Next Technik Celebrates International Women’s Day


Today, March 8th, marks International Women’s Day, and this year the focus has very much been around ‘breaking the bias’; striving for gender equality, breaking down stereotypes and discrimination, and forging change.

This morning I had the pleasure of attending an IWD breakfast event at Chin Chin, located in the heart of Melbourne CBD, along with many other female business leaders, to reflect on this day and what it means to us all. We were in good company, with Colleen Callander, former CEO of Sportsgirl and Founder of Mentor Me Women and Author of Leader by Design, who talked about her 30-year career, juggling kids and family, as well as a high-profile role, ultimately leading to burnout. Women’s desire to be ‘all things’ is all too common and there were a lot of nodding heads in the crowd.

There is no one solution to this matriarchal problem – as Colleen noted, it’s about having an acute awareness of self, understanding what tips you out of balance, and knowing when to change your current situation to bring things back to an equilibrium. And, we will always have difficult days, but critically we need to make time for self-care to refill the tank when we need to. As leaders, she remarked that kindness and authenticity are important to embrace and that women need to find their agency to support personal values and ambitions. Similarly, we need to teach our children to expect and embrace equality, no matter whether it is in our working careers or personal relationships.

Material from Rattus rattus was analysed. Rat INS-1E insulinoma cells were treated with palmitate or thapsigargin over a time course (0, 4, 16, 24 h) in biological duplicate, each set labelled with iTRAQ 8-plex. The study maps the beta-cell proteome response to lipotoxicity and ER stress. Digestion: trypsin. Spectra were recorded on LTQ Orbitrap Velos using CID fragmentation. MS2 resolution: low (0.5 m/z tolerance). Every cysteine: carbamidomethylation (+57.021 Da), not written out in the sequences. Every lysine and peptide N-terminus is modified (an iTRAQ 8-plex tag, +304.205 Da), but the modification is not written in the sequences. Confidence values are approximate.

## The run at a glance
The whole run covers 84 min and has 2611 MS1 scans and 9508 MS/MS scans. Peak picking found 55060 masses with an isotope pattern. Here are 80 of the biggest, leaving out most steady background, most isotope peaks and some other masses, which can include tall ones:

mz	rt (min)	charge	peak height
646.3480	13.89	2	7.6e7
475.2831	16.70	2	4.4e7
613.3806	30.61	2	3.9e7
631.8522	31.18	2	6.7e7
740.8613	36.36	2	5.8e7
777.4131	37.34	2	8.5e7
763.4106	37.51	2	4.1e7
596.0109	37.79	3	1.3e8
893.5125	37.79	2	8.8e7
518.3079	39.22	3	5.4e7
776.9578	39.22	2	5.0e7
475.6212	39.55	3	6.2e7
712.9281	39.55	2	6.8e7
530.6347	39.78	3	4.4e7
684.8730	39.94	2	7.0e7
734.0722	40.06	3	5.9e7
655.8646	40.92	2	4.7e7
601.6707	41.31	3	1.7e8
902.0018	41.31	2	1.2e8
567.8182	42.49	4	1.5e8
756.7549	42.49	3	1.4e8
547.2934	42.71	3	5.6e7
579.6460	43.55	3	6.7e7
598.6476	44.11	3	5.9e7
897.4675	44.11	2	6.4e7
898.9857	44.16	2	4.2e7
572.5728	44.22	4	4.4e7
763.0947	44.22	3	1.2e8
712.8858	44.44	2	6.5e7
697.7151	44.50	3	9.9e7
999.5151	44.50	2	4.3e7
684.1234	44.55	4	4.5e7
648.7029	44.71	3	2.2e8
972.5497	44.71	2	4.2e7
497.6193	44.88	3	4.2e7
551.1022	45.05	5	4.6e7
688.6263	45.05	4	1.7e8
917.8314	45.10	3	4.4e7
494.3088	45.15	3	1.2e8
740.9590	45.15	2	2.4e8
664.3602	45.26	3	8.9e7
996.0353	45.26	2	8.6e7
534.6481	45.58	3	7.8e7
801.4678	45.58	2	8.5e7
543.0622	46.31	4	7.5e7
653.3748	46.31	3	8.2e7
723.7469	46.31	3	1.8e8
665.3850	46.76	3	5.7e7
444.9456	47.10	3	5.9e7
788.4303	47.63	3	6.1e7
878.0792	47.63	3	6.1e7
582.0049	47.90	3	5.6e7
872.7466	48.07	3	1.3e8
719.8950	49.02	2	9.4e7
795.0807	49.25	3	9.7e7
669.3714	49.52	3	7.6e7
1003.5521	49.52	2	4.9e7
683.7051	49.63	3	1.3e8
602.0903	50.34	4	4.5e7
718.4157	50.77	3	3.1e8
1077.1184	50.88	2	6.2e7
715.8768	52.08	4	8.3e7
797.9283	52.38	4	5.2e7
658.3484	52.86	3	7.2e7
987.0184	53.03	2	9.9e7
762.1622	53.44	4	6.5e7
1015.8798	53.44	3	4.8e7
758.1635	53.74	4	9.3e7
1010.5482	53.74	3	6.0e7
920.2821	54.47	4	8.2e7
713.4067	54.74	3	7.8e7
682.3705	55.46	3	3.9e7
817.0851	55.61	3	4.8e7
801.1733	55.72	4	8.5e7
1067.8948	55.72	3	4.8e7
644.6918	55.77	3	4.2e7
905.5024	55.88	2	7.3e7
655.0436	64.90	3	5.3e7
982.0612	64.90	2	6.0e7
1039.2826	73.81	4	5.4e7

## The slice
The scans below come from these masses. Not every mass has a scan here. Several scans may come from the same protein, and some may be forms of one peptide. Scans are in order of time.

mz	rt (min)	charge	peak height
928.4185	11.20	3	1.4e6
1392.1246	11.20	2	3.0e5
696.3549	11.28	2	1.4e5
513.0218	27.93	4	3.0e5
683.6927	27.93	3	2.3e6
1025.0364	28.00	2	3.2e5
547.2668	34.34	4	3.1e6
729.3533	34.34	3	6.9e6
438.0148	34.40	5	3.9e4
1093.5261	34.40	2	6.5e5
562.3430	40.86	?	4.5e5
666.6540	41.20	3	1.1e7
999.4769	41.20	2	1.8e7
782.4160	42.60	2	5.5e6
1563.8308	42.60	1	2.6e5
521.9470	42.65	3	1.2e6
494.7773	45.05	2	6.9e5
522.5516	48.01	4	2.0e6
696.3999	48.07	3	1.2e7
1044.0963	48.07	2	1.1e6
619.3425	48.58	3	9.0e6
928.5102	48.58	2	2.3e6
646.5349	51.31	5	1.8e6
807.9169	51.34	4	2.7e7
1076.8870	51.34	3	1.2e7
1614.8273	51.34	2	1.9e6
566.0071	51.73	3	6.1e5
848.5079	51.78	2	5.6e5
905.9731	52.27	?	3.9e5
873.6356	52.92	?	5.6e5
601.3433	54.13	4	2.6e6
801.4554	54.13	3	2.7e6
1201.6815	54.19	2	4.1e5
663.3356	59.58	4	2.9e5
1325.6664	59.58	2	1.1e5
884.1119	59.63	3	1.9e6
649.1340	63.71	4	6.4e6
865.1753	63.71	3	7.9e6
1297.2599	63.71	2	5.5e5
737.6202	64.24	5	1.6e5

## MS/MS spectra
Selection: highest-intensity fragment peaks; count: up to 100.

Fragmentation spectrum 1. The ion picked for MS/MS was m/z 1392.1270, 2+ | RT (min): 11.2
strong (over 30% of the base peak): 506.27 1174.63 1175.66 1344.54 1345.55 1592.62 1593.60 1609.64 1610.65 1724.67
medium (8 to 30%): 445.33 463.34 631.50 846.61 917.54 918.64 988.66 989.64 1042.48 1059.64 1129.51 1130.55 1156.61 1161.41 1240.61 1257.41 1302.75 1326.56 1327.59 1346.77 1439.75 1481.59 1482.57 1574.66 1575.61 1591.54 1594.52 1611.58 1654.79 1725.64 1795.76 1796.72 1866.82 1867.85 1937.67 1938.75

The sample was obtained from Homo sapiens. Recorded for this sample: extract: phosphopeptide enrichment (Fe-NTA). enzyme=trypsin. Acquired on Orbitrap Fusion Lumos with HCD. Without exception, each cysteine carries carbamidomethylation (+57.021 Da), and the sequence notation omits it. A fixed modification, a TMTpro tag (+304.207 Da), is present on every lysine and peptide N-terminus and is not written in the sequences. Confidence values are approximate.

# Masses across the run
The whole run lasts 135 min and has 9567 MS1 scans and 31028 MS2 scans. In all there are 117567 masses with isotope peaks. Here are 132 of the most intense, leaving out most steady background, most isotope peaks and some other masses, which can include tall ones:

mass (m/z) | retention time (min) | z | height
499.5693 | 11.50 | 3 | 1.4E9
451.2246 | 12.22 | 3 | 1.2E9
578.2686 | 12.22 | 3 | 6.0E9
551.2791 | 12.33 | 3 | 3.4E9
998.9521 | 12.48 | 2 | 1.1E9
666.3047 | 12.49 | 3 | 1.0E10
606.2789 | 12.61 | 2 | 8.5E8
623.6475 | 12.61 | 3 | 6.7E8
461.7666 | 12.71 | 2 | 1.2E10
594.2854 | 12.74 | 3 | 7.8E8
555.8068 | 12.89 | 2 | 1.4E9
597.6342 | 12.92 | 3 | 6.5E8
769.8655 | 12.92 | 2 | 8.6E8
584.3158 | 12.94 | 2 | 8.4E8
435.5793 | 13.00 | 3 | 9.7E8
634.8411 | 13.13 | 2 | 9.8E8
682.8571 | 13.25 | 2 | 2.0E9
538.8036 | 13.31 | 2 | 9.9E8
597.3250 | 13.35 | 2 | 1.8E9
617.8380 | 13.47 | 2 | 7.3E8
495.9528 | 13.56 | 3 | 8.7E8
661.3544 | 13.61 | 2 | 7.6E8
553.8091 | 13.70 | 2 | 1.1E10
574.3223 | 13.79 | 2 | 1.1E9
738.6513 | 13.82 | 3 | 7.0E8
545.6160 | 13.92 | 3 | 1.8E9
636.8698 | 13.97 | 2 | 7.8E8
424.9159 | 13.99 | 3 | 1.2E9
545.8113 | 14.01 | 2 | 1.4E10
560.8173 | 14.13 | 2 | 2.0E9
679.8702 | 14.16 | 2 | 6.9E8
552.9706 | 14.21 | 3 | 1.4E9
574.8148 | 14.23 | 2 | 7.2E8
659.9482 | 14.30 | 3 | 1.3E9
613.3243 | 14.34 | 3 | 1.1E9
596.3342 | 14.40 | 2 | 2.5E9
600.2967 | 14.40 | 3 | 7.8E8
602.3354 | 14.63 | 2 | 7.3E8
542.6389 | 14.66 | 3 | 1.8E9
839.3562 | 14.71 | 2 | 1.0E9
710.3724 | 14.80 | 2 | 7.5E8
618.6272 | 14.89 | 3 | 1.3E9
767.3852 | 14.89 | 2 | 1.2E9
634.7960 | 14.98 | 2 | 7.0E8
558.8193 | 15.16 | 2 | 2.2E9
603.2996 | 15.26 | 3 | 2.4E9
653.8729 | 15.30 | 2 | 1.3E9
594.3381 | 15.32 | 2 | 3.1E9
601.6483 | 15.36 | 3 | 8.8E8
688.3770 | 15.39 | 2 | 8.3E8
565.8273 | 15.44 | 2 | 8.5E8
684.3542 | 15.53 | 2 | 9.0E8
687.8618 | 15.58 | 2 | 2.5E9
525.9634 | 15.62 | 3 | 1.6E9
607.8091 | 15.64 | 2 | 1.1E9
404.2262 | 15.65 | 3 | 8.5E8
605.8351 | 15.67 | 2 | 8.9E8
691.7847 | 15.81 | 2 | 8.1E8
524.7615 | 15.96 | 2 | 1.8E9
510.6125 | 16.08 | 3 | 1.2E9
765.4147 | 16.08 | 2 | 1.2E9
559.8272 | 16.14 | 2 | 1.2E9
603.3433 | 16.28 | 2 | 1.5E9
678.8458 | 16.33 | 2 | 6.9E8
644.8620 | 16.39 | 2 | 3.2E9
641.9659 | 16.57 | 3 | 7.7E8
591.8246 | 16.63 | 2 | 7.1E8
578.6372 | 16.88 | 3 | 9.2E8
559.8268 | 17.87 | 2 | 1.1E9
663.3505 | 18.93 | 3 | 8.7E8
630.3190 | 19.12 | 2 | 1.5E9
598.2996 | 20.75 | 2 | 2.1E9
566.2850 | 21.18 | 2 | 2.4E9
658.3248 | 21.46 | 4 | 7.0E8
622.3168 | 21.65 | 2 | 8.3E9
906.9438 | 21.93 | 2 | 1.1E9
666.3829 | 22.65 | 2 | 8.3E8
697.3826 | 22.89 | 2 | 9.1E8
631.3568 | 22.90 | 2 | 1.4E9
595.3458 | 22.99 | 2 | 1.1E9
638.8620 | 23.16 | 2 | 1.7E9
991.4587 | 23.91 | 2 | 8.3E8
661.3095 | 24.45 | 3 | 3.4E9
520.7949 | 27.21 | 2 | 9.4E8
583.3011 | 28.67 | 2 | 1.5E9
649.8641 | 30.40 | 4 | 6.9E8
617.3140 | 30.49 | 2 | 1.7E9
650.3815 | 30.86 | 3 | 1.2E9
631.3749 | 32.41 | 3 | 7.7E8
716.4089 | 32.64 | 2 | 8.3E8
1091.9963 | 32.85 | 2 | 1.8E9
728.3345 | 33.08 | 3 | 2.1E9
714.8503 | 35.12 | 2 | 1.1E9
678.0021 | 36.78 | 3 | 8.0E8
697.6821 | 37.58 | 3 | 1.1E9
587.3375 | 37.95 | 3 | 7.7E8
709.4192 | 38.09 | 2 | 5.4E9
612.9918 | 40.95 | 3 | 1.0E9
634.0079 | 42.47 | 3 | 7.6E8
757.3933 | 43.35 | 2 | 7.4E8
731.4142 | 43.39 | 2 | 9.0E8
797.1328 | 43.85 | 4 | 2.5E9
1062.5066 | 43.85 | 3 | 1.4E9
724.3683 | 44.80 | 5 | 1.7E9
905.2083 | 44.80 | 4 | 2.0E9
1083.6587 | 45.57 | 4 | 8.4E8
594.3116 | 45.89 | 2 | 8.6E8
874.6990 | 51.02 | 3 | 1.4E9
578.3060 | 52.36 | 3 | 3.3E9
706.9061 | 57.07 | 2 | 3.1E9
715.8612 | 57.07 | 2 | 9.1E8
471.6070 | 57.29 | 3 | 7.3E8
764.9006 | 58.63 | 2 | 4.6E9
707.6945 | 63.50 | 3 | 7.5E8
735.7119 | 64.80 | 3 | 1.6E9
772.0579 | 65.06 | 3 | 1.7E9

Colleen also talked about something I personally love since reading Multipliers by Liz Wiseman. Our very own CEO, Annaliese Kloe introduced this book to me in 2021 and the concepts behind ‘superpowers’ and being a ‘multiplier’ rather than a ‘diminisher’. Acknowledging your own superpowers helps unlock what you do best naturally, without even thinking about it. Your contribution to anything when you use your superpowers is accelerated. Equally, knowing your deficits and your diminishing tendencies as a leader can influence how successful you can be and the success of others around you.


Alarmingly, many women are still working within the casualized workforce which means their financial retirements are limited, with nowhere close to men’s superannuation. Sheryl Sandberg, author of Lean In and former COO of Facebook, notes the staggering volume of highly intelligent women graduating from university versus those that end up in leadership roles. In Australia, only 6.2% of the top 300 companies have female CEOs. By the end of 2020, 7.8% of women in the US held CEO positions in S&P 500 companies, with an expected rise to 15% of Fortune 500 by 2025. With self-deprecating traits at play, we all need to work hard to build on our confidence, believe in our abilities, and generally ‘lean in’ to achieve our goals, regardless of gender.

In business, building workplaces where women can thrive and having the right community-based support structures in place is integral to achieving equality in the workplace. I am very fortunate to be part of a team at Next Technik where not only is our CEO female, but our leadership team are 50% women and 47% of our entire team are women! This is something to be celebrated, particularly in the tech world.


Tania Large, Global Partner Manager at NextServiceWith over ten years selling, solutioning, and working within the NetSuite Solution Provider community, Next Technik Global Partner Manager Tania Large brings a rare perspective to the art of helping customers select NetSuite as their business platform.